In late 2002, Karl Blanke’s Marine battalion—1st Battalion, 5th Marines—was preparing to deploy to Okinawa to serve as the battalion landing team for the 31st Marine Expeditionary Unit. Just days before they were scheduled to fly, the battalion was told plans had changed. They would instead deploy to Kuwait ahead of the looming US-led invasion of Iraq—an operation the battalion, alongside the rest of the 5th Marine Regiment, would take part in.

One of the platoon commanders in the battalion was Karl Blanke. During the opening weeks of the war, the unit fought as part of the broad coalition effort to defeat the Iraqi military and advance toward Baghdad. Along the way, Karl’s battalion was given what was believed to be a simple task: secure a bridge over the Saddam Canal. Intelligence did not indicate any enemy presence at the bridge, and no resistance was expected.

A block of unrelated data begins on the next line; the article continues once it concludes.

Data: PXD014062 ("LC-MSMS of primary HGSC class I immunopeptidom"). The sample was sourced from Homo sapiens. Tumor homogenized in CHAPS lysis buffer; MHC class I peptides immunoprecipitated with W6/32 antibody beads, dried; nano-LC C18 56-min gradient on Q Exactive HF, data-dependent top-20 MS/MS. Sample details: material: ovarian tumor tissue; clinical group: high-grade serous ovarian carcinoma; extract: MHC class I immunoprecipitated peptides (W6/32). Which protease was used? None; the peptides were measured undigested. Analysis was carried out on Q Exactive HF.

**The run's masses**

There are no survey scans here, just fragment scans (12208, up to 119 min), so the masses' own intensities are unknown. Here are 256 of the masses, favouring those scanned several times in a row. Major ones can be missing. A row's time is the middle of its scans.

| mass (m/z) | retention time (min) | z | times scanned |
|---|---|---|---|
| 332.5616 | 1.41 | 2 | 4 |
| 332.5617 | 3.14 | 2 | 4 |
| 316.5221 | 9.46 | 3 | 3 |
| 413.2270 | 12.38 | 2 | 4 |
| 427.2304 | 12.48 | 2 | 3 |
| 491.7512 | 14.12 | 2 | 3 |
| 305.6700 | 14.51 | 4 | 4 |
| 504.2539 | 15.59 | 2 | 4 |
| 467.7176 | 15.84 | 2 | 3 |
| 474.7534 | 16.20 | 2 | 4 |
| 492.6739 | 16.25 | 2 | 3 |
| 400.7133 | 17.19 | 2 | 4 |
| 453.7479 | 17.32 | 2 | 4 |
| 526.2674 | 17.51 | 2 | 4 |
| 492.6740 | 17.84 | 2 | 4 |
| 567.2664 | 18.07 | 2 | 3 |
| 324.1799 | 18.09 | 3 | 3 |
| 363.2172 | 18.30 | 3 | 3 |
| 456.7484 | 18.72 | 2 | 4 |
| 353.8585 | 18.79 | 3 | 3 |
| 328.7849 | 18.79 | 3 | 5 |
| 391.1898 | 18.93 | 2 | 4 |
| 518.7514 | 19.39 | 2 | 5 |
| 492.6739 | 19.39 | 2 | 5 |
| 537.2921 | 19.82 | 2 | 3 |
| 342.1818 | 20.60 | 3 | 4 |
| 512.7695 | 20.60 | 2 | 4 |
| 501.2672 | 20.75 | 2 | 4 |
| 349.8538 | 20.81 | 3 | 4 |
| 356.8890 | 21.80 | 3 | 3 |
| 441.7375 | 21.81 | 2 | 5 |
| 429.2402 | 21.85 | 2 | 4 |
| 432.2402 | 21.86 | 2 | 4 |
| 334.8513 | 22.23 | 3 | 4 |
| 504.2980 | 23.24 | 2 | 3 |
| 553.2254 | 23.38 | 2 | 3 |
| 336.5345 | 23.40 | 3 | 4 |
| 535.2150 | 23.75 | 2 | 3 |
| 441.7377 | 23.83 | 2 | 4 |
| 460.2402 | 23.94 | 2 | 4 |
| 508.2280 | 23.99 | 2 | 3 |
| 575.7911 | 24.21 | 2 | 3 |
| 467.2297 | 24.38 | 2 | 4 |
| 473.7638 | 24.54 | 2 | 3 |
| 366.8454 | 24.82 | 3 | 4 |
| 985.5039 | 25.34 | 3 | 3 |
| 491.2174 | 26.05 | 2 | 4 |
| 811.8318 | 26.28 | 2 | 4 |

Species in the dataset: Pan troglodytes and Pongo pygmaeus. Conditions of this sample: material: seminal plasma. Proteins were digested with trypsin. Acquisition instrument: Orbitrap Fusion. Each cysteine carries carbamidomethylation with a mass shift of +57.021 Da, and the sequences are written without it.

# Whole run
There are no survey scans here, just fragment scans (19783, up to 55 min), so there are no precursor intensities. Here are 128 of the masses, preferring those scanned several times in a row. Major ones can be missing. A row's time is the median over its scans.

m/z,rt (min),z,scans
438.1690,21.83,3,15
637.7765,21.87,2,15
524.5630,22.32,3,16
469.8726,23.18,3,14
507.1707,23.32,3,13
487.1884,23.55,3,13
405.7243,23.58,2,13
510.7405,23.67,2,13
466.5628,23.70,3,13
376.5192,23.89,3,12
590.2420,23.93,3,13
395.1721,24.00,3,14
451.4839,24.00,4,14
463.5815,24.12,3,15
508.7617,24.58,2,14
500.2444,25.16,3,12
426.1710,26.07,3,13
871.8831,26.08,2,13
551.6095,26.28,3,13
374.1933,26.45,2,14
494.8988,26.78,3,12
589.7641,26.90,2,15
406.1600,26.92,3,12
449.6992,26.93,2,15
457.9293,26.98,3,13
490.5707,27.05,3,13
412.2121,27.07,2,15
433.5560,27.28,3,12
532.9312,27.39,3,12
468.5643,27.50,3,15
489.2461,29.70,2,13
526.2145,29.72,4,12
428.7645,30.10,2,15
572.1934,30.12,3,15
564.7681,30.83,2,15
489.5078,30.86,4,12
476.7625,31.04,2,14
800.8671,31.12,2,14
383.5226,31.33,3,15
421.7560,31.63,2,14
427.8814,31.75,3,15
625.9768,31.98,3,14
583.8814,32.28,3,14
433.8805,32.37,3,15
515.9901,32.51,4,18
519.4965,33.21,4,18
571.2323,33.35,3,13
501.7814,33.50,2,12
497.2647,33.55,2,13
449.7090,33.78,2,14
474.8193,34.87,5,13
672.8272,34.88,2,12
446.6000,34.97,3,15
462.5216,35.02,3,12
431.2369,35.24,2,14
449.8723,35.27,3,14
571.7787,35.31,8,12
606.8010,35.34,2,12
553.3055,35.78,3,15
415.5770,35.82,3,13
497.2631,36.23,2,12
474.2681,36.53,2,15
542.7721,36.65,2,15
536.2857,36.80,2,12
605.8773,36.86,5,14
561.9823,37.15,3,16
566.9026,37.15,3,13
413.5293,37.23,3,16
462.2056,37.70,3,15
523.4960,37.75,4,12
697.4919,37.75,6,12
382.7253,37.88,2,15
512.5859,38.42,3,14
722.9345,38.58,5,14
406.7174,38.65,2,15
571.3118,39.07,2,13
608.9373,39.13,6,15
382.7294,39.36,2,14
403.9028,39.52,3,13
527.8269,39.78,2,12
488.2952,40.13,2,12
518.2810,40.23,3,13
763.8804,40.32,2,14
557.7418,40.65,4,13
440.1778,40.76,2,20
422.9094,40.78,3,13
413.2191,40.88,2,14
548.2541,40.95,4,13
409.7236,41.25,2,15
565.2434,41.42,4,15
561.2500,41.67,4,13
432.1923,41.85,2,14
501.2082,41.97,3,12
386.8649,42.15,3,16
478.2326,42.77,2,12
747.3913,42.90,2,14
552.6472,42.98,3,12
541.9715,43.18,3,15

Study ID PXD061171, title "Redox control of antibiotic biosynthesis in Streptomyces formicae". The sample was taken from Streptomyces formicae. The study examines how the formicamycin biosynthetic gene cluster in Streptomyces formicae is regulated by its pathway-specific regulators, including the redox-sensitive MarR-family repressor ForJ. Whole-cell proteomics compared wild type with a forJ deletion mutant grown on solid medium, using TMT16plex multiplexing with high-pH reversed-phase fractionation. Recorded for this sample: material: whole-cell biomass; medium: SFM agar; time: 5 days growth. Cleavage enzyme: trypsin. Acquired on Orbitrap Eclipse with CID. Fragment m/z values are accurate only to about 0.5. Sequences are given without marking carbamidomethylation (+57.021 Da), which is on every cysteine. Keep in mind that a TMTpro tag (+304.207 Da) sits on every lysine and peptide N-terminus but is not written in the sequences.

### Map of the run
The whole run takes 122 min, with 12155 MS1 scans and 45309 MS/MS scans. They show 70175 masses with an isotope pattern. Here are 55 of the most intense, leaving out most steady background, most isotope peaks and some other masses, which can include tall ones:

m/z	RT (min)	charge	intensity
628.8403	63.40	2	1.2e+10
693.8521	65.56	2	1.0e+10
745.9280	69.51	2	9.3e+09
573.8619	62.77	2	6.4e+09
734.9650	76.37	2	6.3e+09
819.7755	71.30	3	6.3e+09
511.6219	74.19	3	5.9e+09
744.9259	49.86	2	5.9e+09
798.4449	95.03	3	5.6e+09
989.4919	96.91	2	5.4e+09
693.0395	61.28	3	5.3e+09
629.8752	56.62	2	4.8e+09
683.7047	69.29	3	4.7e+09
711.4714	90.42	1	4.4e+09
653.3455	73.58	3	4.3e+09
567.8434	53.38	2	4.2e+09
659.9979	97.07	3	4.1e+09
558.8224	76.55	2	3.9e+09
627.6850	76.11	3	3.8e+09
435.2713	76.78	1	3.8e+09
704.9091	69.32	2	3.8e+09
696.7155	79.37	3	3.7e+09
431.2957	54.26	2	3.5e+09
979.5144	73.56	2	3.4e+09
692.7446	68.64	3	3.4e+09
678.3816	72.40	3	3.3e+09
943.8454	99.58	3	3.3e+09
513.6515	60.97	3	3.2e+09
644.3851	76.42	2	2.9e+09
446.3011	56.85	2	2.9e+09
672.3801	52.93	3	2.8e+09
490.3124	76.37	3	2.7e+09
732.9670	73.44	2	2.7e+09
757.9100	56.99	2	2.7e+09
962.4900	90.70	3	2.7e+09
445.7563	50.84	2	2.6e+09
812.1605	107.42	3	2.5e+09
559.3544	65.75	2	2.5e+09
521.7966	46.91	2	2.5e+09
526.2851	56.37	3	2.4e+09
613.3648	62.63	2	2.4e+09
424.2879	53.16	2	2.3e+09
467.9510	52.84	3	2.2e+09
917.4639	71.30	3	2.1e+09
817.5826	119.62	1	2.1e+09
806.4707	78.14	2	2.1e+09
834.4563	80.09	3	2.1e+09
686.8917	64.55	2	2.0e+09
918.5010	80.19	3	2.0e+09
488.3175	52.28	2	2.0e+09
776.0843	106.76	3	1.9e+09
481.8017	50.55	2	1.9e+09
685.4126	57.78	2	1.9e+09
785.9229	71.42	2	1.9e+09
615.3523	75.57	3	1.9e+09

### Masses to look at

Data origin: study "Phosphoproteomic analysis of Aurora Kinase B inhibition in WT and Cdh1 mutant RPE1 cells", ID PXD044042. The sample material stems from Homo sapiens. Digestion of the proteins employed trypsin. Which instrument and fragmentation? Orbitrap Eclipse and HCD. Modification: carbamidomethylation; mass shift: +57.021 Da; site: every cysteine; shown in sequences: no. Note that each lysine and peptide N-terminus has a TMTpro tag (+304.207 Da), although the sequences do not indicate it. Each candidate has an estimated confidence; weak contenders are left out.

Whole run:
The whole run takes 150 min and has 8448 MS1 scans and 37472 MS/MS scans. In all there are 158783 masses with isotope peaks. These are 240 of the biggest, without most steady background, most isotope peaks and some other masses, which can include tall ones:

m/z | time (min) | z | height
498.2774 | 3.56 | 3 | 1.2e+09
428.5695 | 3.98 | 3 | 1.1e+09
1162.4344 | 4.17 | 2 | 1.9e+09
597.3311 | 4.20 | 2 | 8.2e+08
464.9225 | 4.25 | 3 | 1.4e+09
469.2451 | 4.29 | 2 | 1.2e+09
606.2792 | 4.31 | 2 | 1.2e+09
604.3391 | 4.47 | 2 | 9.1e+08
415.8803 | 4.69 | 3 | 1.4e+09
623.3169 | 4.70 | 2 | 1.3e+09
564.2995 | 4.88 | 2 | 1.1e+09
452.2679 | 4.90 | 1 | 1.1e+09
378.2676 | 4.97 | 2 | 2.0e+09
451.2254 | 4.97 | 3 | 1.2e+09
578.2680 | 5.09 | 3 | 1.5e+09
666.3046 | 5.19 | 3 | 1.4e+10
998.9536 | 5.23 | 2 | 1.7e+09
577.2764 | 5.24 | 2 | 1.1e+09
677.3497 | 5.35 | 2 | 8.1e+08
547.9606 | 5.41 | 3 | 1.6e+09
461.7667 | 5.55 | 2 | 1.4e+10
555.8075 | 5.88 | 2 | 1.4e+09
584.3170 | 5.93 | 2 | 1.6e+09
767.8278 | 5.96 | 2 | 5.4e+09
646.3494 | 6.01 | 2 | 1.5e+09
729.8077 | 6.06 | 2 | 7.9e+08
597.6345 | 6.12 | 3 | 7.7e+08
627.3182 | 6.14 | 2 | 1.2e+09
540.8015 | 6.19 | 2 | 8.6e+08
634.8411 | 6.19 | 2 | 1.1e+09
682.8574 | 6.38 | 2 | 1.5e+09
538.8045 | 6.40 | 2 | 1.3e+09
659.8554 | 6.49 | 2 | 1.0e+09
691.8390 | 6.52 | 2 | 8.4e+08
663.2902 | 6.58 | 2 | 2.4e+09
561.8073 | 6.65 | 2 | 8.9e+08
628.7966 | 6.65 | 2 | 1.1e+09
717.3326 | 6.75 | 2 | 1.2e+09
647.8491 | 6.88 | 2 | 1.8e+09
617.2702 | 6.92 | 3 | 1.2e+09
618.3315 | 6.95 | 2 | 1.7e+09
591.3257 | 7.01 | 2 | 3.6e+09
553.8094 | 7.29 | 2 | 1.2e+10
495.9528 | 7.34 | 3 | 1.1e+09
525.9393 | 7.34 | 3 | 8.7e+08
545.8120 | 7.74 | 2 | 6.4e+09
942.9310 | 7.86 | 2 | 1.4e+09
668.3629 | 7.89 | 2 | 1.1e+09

In this case, however, the intelligence was inaccurate. As the Marines approached, they came under indirect fire from preregistered mortars. The Iraqi defenders even had a ZSU-23-4—a Soviet-era antiaircraft weapon—that had been dismounted and was being used to launch direct fire at the Marines. An intense fight followed, and Karl shares the story in this episode of The Spear.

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Image credit: Sgt. Kevin R. Reed, US Marine Corps